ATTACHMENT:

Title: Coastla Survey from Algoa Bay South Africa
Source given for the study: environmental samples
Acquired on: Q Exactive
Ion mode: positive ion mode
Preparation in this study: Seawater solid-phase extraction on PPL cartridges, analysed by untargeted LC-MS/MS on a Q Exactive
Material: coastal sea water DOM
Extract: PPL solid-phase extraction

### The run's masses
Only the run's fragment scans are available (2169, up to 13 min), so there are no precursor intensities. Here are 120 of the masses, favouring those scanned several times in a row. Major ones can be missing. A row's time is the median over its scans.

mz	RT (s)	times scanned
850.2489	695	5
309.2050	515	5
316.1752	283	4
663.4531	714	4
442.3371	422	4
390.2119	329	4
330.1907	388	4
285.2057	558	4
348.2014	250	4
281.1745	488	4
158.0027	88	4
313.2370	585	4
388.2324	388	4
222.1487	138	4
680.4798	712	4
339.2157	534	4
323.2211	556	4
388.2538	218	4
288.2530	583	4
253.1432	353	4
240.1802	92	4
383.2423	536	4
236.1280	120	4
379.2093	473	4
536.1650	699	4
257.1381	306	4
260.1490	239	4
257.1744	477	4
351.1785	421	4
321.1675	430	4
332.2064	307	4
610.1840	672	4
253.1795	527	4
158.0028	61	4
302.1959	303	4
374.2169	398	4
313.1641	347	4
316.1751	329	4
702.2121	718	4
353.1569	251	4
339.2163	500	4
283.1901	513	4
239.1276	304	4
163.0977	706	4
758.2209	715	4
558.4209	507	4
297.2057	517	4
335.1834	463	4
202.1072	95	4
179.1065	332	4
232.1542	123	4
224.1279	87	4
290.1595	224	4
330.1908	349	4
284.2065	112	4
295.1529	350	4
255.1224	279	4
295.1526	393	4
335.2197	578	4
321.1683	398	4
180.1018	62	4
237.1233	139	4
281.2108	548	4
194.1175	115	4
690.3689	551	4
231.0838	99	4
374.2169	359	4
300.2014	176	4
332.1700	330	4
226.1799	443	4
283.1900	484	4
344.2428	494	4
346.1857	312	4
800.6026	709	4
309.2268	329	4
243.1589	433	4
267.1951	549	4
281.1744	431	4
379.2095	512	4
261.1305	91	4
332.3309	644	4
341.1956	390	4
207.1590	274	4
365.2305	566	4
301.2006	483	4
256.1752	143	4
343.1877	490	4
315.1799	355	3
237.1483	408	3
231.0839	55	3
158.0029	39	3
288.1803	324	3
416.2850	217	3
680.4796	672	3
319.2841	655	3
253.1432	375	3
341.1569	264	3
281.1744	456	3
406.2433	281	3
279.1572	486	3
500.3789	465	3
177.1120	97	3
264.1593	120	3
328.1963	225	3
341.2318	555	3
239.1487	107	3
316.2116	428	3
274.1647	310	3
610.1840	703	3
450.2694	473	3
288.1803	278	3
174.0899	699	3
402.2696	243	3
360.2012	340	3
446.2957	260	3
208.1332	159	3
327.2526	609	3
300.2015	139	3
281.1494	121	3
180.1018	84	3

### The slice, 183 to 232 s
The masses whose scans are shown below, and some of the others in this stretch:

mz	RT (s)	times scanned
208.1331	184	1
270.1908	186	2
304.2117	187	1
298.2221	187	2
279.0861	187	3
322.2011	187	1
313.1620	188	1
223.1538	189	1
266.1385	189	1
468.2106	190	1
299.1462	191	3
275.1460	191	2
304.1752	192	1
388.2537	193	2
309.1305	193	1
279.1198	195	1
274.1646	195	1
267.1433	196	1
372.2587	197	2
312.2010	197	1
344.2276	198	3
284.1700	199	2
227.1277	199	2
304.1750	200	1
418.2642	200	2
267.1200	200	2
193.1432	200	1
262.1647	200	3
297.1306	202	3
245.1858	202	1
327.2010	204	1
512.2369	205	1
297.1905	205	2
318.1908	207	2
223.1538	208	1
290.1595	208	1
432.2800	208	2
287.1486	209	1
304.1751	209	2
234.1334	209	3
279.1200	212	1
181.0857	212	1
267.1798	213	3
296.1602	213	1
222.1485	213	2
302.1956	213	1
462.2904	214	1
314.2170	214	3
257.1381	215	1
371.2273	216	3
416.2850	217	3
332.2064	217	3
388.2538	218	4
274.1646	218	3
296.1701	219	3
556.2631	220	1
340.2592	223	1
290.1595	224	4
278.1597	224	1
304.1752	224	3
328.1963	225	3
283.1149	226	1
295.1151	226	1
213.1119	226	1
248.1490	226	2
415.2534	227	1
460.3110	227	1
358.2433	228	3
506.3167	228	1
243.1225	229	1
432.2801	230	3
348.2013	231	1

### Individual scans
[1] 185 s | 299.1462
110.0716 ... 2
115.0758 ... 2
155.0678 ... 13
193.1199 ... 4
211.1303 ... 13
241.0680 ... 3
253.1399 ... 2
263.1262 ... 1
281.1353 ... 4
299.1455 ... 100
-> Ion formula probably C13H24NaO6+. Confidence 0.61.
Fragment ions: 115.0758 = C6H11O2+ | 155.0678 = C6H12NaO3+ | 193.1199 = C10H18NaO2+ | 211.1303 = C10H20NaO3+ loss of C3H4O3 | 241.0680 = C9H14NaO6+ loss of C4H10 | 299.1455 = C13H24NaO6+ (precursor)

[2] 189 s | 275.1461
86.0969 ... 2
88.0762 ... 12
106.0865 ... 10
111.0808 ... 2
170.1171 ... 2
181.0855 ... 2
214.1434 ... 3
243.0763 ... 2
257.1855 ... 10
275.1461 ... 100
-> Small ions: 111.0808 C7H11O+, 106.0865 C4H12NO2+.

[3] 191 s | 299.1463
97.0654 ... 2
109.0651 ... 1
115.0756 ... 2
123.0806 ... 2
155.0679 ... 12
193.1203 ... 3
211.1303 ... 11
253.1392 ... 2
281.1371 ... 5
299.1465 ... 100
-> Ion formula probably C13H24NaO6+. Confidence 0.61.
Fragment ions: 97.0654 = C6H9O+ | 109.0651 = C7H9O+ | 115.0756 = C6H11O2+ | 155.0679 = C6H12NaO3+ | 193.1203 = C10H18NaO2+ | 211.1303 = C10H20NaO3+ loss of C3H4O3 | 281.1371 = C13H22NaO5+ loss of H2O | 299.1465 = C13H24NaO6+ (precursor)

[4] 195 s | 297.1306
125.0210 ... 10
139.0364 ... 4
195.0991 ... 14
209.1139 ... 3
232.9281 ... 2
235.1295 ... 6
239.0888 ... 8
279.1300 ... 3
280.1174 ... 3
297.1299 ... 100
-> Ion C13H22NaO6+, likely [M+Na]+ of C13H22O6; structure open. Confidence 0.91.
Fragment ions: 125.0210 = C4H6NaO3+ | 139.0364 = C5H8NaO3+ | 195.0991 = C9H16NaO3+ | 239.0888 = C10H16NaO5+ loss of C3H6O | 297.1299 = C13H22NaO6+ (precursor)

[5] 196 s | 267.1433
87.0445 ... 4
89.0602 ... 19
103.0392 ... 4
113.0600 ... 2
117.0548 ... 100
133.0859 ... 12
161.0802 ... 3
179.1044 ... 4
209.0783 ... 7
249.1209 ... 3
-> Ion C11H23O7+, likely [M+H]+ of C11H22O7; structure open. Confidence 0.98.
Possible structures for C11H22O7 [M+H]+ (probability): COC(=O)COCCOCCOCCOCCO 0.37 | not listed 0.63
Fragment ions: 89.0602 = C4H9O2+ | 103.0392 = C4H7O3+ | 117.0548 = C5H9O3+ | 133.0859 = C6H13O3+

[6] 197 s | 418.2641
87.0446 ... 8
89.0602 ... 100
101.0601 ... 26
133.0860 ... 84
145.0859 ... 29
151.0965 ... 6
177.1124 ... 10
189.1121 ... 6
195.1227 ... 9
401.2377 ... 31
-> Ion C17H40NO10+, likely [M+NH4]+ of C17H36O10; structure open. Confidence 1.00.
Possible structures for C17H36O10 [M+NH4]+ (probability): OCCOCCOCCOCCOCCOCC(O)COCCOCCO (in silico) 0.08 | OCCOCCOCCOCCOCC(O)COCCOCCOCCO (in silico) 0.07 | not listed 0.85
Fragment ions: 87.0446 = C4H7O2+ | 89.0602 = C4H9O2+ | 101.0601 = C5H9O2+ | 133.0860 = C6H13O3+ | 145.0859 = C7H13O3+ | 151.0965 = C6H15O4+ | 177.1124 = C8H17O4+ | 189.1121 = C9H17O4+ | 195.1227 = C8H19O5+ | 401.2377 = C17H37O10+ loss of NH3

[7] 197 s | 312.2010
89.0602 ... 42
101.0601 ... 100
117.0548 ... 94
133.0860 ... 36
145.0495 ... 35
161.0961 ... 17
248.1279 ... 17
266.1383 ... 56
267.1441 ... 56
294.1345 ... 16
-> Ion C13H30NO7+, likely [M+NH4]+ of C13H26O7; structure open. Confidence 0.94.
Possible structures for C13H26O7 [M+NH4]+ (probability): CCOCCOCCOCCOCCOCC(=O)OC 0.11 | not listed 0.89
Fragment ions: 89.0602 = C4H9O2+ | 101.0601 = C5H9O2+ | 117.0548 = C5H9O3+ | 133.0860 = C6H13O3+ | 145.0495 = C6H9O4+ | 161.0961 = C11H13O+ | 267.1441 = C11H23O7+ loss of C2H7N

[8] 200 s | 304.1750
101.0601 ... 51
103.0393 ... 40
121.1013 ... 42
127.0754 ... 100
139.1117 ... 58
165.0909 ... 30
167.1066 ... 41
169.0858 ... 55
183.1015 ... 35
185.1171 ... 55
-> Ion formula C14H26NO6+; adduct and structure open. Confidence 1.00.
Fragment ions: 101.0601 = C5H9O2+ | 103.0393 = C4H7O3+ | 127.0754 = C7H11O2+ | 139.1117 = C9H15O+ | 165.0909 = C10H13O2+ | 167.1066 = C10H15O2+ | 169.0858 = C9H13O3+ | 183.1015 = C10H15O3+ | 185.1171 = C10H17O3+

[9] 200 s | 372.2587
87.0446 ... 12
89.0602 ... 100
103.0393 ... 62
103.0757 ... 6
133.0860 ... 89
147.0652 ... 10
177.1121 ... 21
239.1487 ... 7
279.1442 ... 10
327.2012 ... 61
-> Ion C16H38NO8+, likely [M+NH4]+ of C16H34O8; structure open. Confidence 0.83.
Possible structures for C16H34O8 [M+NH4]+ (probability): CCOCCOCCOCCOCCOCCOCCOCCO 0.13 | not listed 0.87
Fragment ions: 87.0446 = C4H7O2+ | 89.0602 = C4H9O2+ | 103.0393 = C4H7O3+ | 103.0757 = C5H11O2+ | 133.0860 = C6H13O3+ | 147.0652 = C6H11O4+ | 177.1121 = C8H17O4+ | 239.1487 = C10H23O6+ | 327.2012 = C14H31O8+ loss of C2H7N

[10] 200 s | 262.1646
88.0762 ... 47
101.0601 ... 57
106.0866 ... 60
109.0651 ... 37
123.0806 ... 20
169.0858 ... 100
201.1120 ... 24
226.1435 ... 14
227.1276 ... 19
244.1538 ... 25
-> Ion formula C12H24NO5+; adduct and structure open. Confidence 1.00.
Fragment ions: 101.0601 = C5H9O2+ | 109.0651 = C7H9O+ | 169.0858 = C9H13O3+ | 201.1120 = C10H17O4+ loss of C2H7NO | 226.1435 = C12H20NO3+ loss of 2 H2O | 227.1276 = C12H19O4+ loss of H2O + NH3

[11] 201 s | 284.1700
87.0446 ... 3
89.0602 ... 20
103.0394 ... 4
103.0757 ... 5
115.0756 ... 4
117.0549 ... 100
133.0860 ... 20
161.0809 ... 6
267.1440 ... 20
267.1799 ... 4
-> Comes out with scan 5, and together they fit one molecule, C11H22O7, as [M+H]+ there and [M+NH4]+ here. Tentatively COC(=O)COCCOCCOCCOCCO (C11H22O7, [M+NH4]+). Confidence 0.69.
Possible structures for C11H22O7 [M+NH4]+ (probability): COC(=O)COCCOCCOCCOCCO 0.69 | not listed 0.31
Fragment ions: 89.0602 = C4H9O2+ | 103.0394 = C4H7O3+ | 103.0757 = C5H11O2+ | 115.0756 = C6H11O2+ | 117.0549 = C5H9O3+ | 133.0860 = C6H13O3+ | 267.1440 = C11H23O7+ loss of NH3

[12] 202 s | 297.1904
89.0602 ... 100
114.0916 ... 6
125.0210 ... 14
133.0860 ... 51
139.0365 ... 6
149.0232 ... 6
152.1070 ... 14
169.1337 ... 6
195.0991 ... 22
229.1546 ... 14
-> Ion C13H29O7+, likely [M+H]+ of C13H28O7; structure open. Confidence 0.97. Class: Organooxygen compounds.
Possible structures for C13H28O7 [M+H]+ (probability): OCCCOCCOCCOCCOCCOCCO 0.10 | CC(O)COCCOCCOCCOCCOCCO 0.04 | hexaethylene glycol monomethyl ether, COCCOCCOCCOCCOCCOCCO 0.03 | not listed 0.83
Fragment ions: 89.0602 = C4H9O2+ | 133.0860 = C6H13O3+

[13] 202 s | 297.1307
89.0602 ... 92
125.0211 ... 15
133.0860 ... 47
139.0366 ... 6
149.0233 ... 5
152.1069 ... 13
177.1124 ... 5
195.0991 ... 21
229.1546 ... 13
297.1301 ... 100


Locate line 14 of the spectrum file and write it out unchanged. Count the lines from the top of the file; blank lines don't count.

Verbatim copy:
663.4531	714	4